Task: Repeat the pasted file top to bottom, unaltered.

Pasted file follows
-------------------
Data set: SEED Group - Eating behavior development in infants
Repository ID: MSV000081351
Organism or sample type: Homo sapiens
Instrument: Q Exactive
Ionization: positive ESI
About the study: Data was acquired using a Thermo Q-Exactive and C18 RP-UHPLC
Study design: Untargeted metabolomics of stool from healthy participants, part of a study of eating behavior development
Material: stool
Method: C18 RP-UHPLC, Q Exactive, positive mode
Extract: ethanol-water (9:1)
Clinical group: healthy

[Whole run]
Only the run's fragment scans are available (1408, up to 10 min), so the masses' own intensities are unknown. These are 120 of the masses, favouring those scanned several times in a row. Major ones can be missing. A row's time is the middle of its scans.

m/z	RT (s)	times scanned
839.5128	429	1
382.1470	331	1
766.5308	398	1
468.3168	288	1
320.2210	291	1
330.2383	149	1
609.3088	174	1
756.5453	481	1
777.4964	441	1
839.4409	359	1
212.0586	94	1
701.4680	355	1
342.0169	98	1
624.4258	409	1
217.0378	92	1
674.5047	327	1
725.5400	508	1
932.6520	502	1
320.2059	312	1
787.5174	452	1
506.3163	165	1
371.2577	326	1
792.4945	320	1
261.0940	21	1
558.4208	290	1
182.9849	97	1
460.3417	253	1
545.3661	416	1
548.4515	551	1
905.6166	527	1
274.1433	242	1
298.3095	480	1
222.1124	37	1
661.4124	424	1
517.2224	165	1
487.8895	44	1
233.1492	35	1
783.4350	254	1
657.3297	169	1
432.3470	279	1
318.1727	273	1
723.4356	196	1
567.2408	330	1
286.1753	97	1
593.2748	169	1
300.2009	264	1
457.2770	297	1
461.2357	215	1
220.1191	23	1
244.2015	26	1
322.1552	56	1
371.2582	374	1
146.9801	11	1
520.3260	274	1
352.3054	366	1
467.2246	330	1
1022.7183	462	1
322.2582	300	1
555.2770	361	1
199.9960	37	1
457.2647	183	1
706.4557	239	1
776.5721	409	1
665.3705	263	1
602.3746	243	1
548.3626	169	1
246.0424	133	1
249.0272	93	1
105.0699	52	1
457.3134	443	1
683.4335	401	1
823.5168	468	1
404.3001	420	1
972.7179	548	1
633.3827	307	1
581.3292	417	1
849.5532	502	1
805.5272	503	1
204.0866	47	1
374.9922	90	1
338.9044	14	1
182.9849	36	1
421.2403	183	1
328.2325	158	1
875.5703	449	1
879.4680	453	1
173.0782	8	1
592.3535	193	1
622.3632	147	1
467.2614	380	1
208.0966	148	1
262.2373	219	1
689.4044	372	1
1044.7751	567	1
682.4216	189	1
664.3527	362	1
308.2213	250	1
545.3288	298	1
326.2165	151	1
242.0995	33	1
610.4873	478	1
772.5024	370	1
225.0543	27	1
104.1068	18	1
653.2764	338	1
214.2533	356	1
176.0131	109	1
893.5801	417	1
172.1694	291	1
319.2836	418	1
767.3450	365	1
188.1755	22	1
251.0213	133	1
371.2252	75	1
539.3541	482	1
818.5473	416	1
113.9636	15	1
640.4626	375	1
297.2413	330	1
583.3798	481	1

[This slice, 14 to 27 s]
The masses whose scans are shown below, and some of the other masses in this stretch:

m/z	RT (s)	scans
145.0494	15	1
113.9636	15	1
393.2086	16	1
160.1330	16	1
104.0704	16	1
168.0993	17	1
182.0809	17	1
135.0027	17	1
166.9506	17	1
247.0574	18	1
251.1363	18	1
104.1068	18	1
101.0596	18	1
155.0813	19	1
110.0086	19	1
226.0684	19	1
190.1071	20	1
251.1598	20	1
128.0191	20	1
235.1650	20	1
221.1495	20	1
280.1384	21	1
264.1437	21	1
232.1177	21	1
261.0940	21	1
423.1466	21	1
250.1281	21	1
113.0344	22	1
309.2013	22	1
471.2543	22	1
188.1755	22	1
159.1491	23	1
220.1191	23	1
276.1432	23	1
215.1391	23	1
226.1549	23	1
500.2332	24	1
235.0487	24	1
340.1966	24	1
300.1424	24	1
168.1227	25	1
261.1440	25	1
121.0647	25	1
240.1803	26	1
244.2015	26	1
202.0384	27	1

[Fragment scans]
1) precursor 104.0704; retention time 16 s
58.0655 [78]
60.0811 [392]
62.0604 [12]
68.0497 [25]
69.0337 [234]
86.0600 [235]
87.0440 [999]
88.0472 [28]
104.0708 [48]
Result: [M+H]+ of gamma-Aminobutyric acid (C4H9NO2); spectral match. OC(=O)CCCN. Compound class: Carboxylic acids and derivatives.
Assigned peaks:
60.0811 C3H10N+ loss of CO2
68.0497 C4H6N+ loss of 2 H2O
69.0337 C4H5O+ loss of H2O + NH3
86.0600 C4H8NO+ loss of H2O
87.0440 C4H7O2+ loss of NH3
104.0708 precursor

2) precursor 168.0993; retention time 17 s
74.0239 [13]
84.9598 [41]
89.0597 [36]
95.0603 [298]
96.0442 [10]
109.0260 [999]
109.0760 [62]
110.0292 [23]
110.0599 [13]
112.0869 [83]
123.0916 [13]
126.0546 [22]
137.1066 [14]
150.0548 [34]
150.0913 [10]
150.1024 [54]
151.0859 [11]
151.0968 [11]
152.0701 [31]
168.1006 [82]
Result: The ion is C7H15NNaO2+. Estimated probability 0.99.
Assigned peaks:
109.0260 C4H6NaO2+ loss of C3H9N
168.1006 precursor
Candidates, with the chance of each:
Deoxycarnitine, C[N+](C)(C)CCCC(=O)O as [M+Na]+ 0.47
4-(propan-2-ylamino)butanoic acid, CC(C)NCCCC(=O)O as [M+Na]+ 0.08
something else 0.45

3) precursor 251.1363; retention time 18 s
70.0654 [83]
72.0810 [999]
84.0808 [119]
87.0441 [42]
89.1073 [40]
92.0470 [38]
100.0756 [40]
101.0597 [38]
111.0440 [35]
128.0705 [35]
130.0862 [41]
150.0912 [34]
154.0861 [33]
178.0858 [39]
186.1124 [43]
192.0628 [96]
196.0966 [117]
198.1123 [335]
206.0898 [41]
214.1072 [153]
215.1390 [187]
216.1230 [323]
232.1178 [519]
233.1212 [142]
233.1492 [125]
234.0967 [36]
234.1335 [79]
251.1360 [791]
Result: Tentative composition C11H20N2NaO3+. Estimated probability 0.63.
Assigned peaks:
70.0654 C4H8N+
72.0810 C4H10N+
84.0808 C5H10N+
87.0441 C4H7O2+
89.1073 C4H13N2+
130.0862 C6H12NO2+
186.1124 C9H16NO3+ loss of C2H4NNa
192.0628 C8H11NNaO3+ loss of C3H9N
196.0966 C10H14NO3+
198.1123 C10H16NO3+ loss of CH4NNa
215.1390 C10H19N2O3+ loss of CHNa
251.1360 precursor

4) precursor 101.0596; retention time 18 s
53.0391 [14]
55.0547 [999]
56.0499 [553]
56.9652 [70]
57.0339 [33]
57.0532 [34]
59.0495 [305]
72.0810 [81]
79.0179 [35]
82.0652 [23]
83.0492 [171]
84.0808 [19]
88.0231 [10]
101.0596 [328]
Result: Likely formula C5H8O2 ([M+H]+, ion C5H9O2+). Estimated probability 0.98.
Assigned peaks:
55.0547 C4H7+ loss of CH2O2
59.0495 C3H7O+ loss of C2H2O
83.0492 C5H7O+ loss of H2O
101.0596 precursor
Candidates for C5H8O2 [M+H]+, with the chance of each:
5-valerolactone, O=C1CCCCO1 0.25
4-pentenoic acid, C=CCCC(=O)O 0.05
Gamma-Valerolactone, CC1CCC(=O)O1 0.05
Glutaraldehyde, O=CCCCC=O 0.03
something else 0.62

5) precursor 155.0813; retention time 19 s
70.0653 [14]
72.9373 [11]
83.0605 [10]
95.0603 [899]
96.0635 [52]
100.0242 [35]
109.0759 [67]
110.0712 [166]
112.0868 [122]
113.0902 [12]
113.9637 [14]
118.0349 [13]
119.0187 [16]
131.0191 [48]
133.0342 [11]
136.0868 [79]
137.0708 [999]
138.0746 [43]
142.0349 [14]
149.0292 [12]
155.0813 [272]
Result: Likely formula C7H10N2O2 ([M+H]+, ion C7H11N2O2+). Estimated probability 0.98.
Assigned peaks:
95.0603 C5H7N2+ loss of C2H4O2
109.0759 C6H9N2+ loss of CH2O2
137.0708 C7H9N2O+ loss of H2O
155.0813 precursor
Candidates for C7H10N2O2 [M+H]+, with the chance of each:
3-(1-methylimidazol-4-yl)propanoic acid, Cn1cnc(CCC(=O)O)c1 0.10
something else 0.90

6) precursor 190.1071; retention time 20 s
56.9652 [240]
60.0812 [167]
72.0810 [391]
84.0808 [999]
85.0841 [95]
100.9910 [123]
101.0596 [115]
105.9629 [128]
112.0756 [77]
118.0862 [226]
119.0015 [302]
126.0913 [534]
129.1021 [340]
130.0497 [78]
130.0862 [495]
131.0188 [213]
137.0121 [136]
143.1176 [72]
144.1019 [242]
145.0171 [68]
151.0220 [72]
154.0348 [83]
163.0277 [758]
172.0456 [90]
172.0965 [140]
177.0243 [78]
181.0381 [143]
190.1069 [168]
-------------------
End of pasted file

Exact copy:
Data set: SEED Group - Eating behavior development in infants
Repository ID: MSV000081351
Organism or sample type: Homo sapiens
Instrument: Q Exactive
Ionization: positive ESI
About the study: Data was acquired using a Thermo Q-Exactive and C18 RP-UHPLC
Study design: Untargeted metabolomics of stool from healthy participants, part of a study of eating behavior development
Material: stool
Method: C18 RP-UHPLC, Q Exactive, positive mode
Extract: ethanol-water (9:1)
Clinical group: healthy

[Whole run]
Only the run's fragment scans are available (1408, up to 10 min), so the masses' own intensities are unknown. These are 120 of the masses, favouring those scanned several times in a row. Major ones can be missing. A row's time is the middle of its scans.

m/z	RT (s)	times scanned
839.5128	429	1
382.1470	331	1
766.5308	398	1
468.3168	288	1
320.2210	291	1
330.2383	149	1
609.3088	174	1
756.5453	481	1
777.4964	441	1
839.4409	359	1
212.0586	94	1
701.4680	355	1
342.0169	98	1
624.4258	409	1
217.0378	92	1
674.5047	327	1
725.5400	508	1
932.6520	502	1
320.2059	312	1
787.5174	452	1
506.3163	165	1
371.2577	326	1
792.4945	320	1
261.0940	21	1
558.4208	290	1
182.9849	97	1
460.3417	253	1
545.3661	416	1
548.4515	551	1
905.6166	527	1
274.1433	242	1
298.3095	480	1
222.1124	37	1
661.4124	424	1
517.2224	165	1
487.8895	44	1
233.1492	35	1
783.4350	254	1
657.3297	169	1
432.3470	279	1
318.1727	273	1
723.4356	196	1
567.2408	330	1
286.1753	97	1
593.2748	169	1
300.2009	264	1
457.2770	297	1
461.2357	215	1
220.1191	23	1
244.2015	26	1
322.1552	56	1
371.2582	374	1
146.9801	11	1
520.3260	274	1
352.3054	366	1
467.2246	330	1
1022.7183	462	1
322.2582	300	1
555.2770	361	1
199.9960	37	1
457.2647	183	1
706.4557	239	1
776.5721	409	1
665.3705	263	1
602.3746	243	1
548.3626	169	1
246.0424	133	1
249.0272	93	1
105.0699	52	1
457.3134	443	1
683.4335	401	1
823.5168	468	1
404.3001	420	1
972.7179	548	1
633.3827	307	1
581.3292	417	1
849.5532	502	1
805.5272	503	1
204.0866	47	1
374.9922	90	1
338.9044	14	1
182.9849	36	1
421.2403	183	1
328.2325	158	1
875.5703	449	1
879.4680	453	1
173.0782	8	1
592.3535	193	1
622.3632	147	1
467.2614	380	1
208.0966	148	1
262.2373	219	1
689.4044	372	1
1044.7751	567	1
682.4216	189	1
664.3527	362	1
308.2213	250	1
545.3288	298	1
326.2165	151	1
242.0995	33	1
610.4873	478	1
772.5024	370	1
225.0543	27	1
104.1068	18	1
653.2764	338	1
214.2533	356	1
176.0131	109	1
893.5801	417	1
172.1694	291	1
319.2836	418	1
767.3450	365	1
188.1755	22	1
251.0213	133	1
371.2252	75	1
539.3541	482	1
818.5473	416	1
113.9636	15	1
640.4626	375	1
297.2413	330	1
583.3798	481	1

[This slice, 14 to 27 s]
The masses whose scans are shown below, and some of the other masses in this stretch:

m/z	RT (s)	scans
145.0494	15	1
113.9636	15	1
393.2086	16	1
160.1330	16	1
104.0704	16	1
168.0993	17	1
182.0809	17	1
135.0027	17	1
166.9506	17	1
247.0574	18	1
251.1363	18	1
104.1068	18	1
101.0596	18	1
155.0813	19	1
110.0086	19	1
226.0684	19	1
190.1071	20	1
251.1598	20	1
128.0191	20	1
235.1650	20	1
221.1495	20	1
280.1384	21	1
264.1437	21	1
232.1177	21	1
261.0940	21	1
423.1466	21	1
250.1281	21	1
113.0344	22	1
309.2013	22	1
471.2543	22	1
188.1755	22	1
159.1491	23	1
220.1191	23	1
276.1432	23	1
215.1391	23	1
226.1549	23	1
500.2332	24	1
235.0487	24	1
340.1966	24	1
300.1424	24	1
168.1227	25	1
261.1440	25	1
121.0647	25	1
240.1803	26	1
244.2015	26	1
202.0384	27	1

[Fragment scans]
1) precursor 104.0704; retention time 16 s
58.0655 [78]
60.0811 [392]
62.0604 [12]
68.0497 [25]
69.0337 [234]
86.0600 [235]
87.0440 [999]
88.0472 [28]
104.0708 [48]
Result: [M+H]+ of gamma-Aminobutyric acid (C4H9NO2); spectral match. OC(=O)CCCN. Compound class: Carboxylic acids and derivatives.
Assigned peaks:
60.0811 C3H10N+ loss of CO2
68.0497 C4H6N+ loss of 2 H2O
69.0337 C4H5O+ loss of H2O + NH3
86.0600 C4H8NO+ loss of H2O
87.0440 C4H7O2+ loss of NH3
104.0708 precursor

2) precursor 168.0993; retention time 17 s
74.0239 [13]
84.9598 [41]
89.0597 [36]
95.0603 [298]
96.0442 [10]
109.0260 [999]
109.0760 [62]
110.0292 [23]
110.0599 [13]
112.0869 [83]
123.0916 [13]
126.0546 [22]
137.1066 [14]
150.0548 [34]
150.0913 [10]
150.1024 [54]
151.0859 [11]
151.0968 [11]
152.0701 [31]
168.1006 [82]
Result: The ion is C7H15NNaO2+. Estimated probability 0.99.
Assigned peaks:
109.0260 C4H6NaO2+ loss of C3H9N
168.1006 precursor
Candidates, with the chance of each:
Deoxycarnitine, C[N+](C)(C)CCCC(=O)O as [M+Na]+ 0.47
4-(propan-2-ylamino)butanoic acid, CC(C)NCCCC(=O)O as [M+Na]+ 0.08
something else 0.45

3) precursor 251.1363; retention time 18 s
70.0654 [83]
72.0810 [999]
84.0808 [119]
87.0441 [42]
89.1073 [40]
92.0470 [38]
100.0756 [40]
101.0597 [38]
111.0440 [35]
128.0705 [35]
130.0862 [41]
150.0912 [34]
154.0861 [33]
178.0858 [39]
186.1124 [43]
192.0628 [96]
196.0966 [117]
198.1123 [335]
206.0898 [41]
214.1072 [153]
215.1390 [187]
216.1230 [323]
232.1178 [519]
233.1212 [142]
233.1492 [125]
234.0967 [36]
234.1335 [79]
251.1360 [791]
Result: Tentative composition C11H20N2NaO3+. Estimated probability 0.63.
Assigned peaks:
70.0654 C4H8N+
72.0810 C4H10N+
84.0808 C5H10N+
87.0441 C4H7O2+
89.1073 C4H13N2+
130.0862 C6H12NO2+
186.1124 C9H16NO3+ loss of C2H4NNa
192.0628 C8H11NNaO3+ loss of C3H9N
196.0966 C10H14NO3+
198.1123 C10H16NO3+ loss of CH4NNa
215.1390 C10H19N2O3+ loss of CHNa
251.1360 precursor

4) precursor 101.0596; retention time 18 s
53.0391 [14]
55.0547 [999]
56.0499 [553]
56.9652 [70]
57.0339 [33]
57.0532 [34]
59.0495 [305]
72.0810 [81]
79.0179 [35]
82.0652 [23]
83.0492 [171]
84.0808 [19]
88.0231 [10]
101.0596 [328]
Result: Likely formula C5H8O2 ([M+H]+, ion C5H9O2+). Estimated probability 0.98.
Assigned peaks:
55.0547 C4H7+ loss of CH2O2
59.0495 C3H7O+ loss of C2H2O
83.0492 C5H7O+ loss of H2O
101.0596 precursor
Candidates for C5H8O2 [M+H]+, with the chance of each:
5-valerolactone, O=C1CCCCO1 0.25
4-pentenoic acid, C=CCCC(=O)O 0.05
Gamma-Valerolactone, CC1CCC(=O)O1 0.05
Glutaraldehyde, O=CCCCC=O 0.03
something else 0.62

5) precursor 155.0813; retention time 19 s
70.0653 [14]
72.9373 [11]
83.0605 [10]
95.0603 [899]
96.0635 [52]
100.0242 [35]
109.0759 [67]
110.0712 [166]
112.0868 [122]
113.0902 [12]
113.9637 [14]
118.0349 [13]
119.0187 [16]
131.0191 [48]
133.0342 [11]
136.0868 [79]
137.0708 [999]
138.0746 [43]
142.0349 [14]
149.0292 [12]
155.0813 [272]
Result: Likely formula C7H10N2O2 ([M+H]+, ion C7H11N2O2+). Estimated probability 0.98.
Assigned peaks:
95.0603 C5H7N2+ loss of C2H4O2
109.0759 C6H9N2+ loss of CH2O2
137.0708 C7H9N2O+ loss of H2O
155.0813 precursor
Candidates for C7H10N2O2 [M+H]+, with the chance of each:
3-(1-methylimidazol-4-yl)propanoic acid, Cn1cnc(CCC(=O)O)c1 0.10
something else 0.90

6) precursor 190.1071; retention time 20 s
56.9652 [240]
60.0812 [167]
72.0810 [391]
84.0808 [999]
85.0841 [95]
100.9910 [123]
101.0596 [115]
105.9629 [128]
112.0756 [77]
118.0862 [226]
119.0015 [302]
126.0913 [534]
129.1021 [340]
130.0497 [78]
130.0862 [495]
131.0188 [213]
137.0121 [136]
143.1176 [72]
144.1019 [242]
145.0171 [68]
151.0220 [72]
154.0348 [83]
163.0277 [758]
172.0456 [90]
172.0965 [140]
177.0243 [78]
181.0381 [143]
190.1069 [168]